Adult always scaffolds inquiry process. This scaffolding happens through questions and hints that direct children’s thinking. Especially the learning of science process skills and thinking skills are important goals for young children’s inquiry-based science education.[5] Mastering basic level science process skills has been proven to benefit children’s learning outcomes and motivation.[6] Science process skills are essential in different parts of inquiry.

Basic level science process skills are observing, inferring, measuring, communicating, classifying, and making predictions. Observation is a skill, which all the other science process skills are based on. The observations made by children and the children’s descriptions of these observations are important to the teacher, so that child’s first experience about the phenomenon could be linked both to the child’s earlier world of experience and to the future experiences.[7] When we have an idea of how young children describe their observations, it is possible to develop the activities used in science education, the extensions of activities, and pedagogical decisions of the learning environment.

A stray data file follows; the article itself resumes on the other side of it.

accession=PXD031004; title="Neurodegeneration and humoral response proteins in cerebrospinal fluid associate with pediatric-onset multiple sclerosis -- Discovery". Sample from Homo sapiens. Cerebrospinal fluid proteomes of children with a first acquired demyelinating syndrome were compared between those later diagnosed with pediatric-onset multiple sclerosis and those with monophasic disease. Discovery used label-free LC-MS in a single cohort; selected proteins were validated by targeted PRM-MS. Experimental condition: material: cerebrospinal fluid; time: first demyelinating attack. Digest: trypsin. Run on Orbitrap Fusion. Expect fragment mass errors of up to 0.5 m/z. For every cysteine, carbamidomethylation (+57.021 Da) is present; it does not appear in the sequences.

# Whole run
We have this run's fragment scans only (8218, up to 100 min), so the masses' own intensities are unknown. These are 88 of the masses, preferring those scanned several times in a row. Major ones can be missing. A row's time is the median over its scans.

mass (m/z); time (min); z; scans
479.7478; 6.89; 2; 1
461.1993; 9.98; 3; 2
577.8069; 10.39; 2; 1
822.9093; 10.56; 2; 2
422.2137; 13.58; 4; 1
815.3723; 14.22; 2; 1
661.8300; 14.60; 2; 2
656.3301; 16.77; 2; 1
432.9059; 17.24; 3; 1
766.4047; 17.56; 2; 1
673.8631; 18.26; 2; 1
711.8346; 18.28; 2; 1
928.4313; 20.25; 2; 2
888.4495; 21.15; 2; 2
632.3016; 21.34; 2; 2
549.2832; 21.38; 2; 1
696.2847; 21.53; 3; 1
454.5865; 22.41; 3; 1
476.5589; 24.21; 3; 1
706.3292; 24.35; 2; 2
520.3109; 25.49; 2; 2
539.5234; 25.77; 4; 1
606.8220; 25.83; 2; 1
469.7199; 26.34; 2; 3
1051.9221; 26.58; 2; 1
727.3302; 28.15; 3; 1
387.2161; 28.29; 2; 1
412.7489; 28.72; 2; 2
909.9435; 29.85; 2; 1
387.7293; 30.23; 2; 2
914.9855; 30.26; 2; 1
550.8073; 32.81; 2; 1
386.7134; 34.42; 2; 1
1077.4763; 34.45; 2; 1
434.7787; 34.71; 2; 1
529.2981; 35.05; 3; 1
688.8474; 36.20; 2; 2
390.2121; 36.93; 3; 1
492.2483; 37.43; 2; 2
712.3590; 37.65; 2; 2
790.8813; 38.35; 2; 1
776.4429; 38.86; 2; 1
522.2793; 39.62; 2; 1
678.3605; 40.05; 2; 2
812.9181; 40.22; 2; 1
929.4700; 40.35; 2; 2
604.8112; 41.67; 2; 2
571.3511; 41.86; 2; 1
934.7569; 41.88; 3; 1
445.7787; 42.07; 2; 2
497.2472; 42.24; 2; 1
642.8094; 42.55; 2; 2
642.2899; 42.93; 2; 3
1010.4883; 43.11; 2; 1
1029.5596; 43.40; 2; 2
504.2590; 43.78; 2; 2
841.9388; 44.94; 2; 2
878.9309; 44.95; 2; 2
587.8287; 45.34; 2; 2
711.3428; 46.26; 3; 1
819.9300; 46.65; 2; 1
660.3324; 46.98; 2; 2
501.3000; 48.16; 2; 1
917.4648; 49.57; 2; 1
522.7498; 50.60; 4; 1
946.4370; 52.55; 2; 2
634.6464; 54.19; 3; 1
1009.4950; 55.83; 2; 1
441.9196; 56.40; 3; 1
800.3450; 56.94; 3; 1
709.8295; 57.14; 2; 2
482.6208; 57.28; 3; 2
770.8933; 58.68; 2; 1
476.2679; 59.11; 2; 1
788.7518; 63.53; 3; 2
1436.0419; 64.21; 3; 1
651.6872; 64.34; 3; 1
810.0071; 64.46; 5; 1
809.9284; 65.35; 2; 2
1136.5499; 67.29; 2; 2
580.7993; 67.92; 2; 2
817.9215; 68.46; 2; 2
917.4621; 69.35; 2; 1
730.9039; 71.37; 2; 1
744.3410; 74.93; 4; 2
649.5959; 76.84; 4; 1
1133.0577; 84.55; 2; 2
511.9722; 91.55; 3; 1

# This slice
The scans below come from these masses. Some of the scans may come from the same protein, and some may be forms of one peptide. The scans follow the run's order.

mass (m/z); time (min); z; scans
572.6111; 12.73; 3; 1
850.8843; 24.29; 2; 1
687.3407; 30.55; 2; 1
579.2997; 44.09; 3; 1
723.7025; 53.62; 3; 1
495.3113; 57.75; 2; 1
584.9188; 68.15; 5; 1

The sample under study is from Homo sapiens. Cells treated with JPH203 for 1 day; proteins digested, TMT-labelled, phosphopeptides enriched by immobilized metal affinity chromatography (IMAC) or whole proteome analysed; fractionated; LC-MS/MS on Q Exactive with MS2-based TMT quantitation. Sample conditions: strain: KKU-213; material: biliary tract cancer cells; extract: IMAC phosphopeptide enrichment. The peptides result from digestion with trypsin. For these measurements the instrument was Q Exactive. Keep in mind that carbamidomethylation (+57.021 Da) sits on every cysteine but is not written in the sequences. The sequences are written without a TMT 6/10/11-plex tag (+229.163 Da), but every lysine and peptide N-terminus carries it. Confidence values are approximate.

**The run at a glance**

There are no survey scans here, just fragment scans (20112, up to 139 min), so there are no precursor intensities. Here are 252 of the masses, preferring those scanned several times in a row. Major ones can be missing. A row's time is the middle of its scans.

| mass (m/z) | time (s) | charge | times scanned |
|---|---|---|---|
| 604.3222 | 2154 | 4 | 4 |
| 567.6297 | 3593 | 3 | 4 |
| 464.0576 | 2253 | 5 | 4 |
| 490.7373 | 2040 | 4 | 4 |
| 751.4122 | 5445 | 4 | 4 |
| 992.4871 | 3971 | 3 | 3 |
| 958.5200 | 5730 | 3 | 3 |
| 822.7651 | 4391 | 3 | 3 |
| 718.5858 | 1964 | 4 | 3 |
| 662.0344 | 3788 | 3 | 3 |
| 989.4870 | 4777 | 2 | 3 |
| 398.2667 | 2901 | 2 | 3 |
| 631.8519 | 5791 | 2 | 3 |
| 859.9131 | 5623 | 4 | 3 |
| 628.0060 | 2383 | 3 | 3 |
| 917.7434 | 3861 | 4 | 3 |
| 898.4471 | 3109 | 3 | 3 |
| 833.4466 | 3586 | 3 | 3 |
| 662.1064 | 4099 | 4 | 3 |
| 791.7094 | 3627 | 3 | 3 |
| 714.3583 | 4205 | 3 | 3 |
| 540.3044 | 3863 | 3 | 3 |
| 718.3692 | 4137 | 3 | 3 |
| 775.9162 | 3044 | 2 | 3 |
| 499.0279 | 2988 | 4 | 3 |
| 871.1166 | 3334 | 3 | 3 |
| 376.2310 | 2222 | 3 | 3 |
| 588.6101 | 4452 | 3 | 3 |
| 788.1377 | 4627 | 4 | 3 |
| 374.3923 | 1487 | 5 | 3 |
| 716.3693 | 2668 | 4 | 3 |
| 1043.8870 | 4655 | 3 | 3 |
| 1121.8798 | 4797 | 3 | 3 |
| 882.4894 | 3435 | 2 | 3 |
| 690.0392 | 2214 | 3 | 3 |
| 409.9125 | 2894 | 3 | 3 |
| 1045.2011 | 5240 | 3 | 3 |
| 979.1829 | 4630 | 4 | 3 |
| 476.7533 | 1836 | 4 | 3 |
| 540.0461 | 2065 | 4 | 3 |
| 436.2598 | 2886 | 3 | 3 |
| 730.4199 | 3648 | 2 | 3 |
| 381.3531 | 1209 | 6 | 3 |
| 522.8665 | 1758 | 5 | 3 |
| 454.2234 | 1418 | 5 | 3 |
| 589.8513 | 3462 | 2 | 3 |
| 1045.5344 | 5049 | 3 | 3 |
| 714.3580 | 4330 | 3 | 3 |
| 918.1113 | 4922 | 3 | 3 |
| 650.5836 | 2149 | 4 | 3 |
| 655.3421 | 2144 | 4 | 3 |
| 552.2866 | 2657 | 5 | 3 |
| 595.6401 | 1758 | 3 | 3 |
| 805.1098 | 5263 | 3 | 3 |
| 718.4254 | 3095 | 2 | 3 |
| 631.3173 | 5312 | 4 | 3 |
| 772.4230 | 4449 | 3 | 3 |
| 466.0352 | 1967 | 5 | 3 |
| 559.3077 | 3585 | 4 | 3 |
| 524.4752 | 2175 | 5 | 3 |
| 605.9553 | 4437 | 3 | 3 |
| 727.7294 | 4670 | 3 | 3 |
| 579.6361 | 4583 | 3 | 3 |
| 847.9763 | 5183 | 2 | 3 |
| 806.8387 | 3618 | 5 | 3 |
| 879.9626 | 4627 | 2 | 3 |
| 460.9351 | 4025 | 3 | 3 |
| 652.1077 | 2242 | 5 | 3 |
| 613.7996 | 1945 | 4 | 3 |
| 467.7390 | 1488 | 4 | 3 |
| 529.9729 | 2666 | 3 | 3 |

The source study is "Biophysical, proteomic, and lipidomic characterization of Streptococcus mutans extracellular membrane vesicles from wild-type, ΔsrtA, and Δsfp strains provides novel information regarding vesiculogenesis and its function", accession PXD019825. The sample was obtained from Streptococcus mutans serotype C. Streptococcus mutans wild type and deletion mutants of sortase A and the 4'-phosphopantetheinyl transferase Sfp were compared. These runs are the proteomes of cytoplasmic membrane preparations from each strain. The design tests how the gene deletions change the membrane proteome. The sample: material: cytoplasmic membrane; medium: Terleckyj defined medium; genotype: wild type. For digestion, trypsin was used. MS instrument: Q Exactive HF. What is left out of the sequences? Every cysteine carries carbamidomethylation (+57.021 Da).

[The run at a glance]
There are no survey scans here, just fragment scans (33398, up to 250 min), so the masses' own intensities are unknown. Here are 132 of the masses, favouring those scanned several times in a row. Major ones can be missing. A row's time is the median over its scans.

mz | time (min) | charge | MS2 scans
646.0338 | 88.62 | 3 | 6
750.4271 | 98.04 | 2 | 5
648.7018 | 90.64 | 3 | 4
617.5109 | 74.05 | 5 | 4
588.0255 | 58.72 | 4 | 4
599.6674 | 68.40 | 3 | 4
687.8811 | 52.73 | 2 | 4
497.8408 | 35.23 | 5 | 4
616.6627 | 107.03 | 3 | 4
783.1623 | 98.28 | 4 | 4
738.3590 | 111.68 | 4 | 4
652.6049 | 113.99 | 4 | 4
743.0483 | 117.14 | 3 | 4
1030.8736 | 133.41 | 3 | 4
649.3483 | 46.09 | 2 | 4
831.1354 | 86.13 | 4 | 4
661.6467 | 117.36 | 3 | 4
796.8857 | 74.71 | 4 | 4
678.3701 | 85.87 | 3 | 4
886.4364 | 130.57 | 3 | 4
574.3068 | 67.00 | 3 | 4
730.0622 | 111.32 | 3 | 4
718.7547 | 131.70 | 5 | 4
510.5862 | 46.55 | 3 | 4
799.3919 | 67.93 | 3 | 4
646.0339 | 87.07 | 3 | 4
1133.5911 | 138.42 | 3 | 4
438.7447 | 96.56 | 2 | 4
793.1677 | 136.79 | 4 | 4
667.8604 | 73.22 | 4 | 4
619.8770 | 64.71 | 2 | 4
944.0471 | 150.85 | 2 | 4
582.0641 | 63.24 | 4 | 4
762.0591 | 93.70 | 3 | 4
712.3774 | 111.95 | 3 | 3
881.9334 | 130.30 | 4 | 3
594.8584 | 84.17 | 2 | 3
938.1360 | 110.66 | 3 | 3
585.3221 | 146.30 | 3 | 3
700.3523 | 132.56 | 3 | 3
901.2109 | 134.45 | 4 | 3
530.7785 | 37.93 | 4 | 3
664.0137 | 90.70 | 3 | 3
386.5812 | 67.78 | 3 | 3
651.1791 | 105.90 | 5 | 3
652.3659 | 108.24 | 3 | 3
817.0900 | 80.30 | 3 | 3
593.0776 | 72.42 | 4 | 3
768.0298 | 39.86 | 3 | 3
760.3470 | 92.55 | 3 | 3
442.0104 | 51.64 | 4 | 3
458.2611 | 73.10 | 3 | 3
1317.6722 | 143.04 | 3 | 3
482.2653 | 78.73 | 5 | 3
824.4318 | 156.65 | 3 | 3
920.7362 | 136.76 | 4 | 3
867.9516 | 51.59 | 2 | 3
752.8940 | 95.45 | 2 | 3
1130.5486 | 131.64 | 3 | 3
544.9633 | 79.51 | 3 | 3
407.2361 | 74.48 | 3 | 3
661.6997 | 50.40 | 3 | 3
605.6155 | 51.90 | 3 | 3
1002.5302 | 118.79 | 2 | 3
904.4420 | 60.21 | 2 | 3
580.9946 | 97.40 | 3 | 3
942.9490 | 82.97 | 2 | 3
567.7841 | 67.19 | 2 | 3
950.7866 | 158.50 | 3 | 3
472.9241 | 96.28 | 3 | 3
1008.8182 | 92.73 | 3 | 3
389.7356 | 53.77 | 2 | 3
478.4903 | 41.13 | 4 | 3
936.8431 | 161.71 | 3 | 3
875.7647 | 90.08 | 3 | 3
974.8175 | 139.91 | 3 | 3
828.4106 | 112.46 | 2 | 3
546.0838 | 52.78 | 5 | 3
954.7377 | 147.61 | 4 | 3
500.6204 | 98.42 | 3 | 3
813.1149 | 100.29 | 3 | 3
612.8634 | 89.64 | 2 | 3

Playfulness is an essential approach to early science education. Playfulness can be applied through different playful techniques, such as stories and drama-based inquiries. Children learn everything by playing – including science!


Writer: PhD Jenni Vartiainen, University of Helsinki, Department of Education


[1] Mantzicopoulos, Patrick & Samarapungavan, 2008; Nayfeld, Brenneman, & Gelman, 2011

[2] Guo, Wang, Hall, Breit-Smith, & Busch, 2016; Leuchter, Saalbach & Hardy, 2014; Spektor-Levy, Baruch & Mevarech, 2013; Maltese & Tai, 2010

[3] Inan & Inan, 2015

[4] Samarapungavan, Patrick & Mantzicopoulos, 2011; Peterson & French, 2008

[5] Kuhn, Black, Keselman & Kaplan, 2000

[6] Greenfield et al., 2009; Sackes, 2013

[7] Howes, 2008



Greenfield, D. B., Jirout, J., Dominguez, X., Greenberg, A., Maier, M., & Fuccillo, J. (2009). Science in the preschool classroom: A programmatic research agenda to improve science readiness. Early Education and Development20(2), 238-264.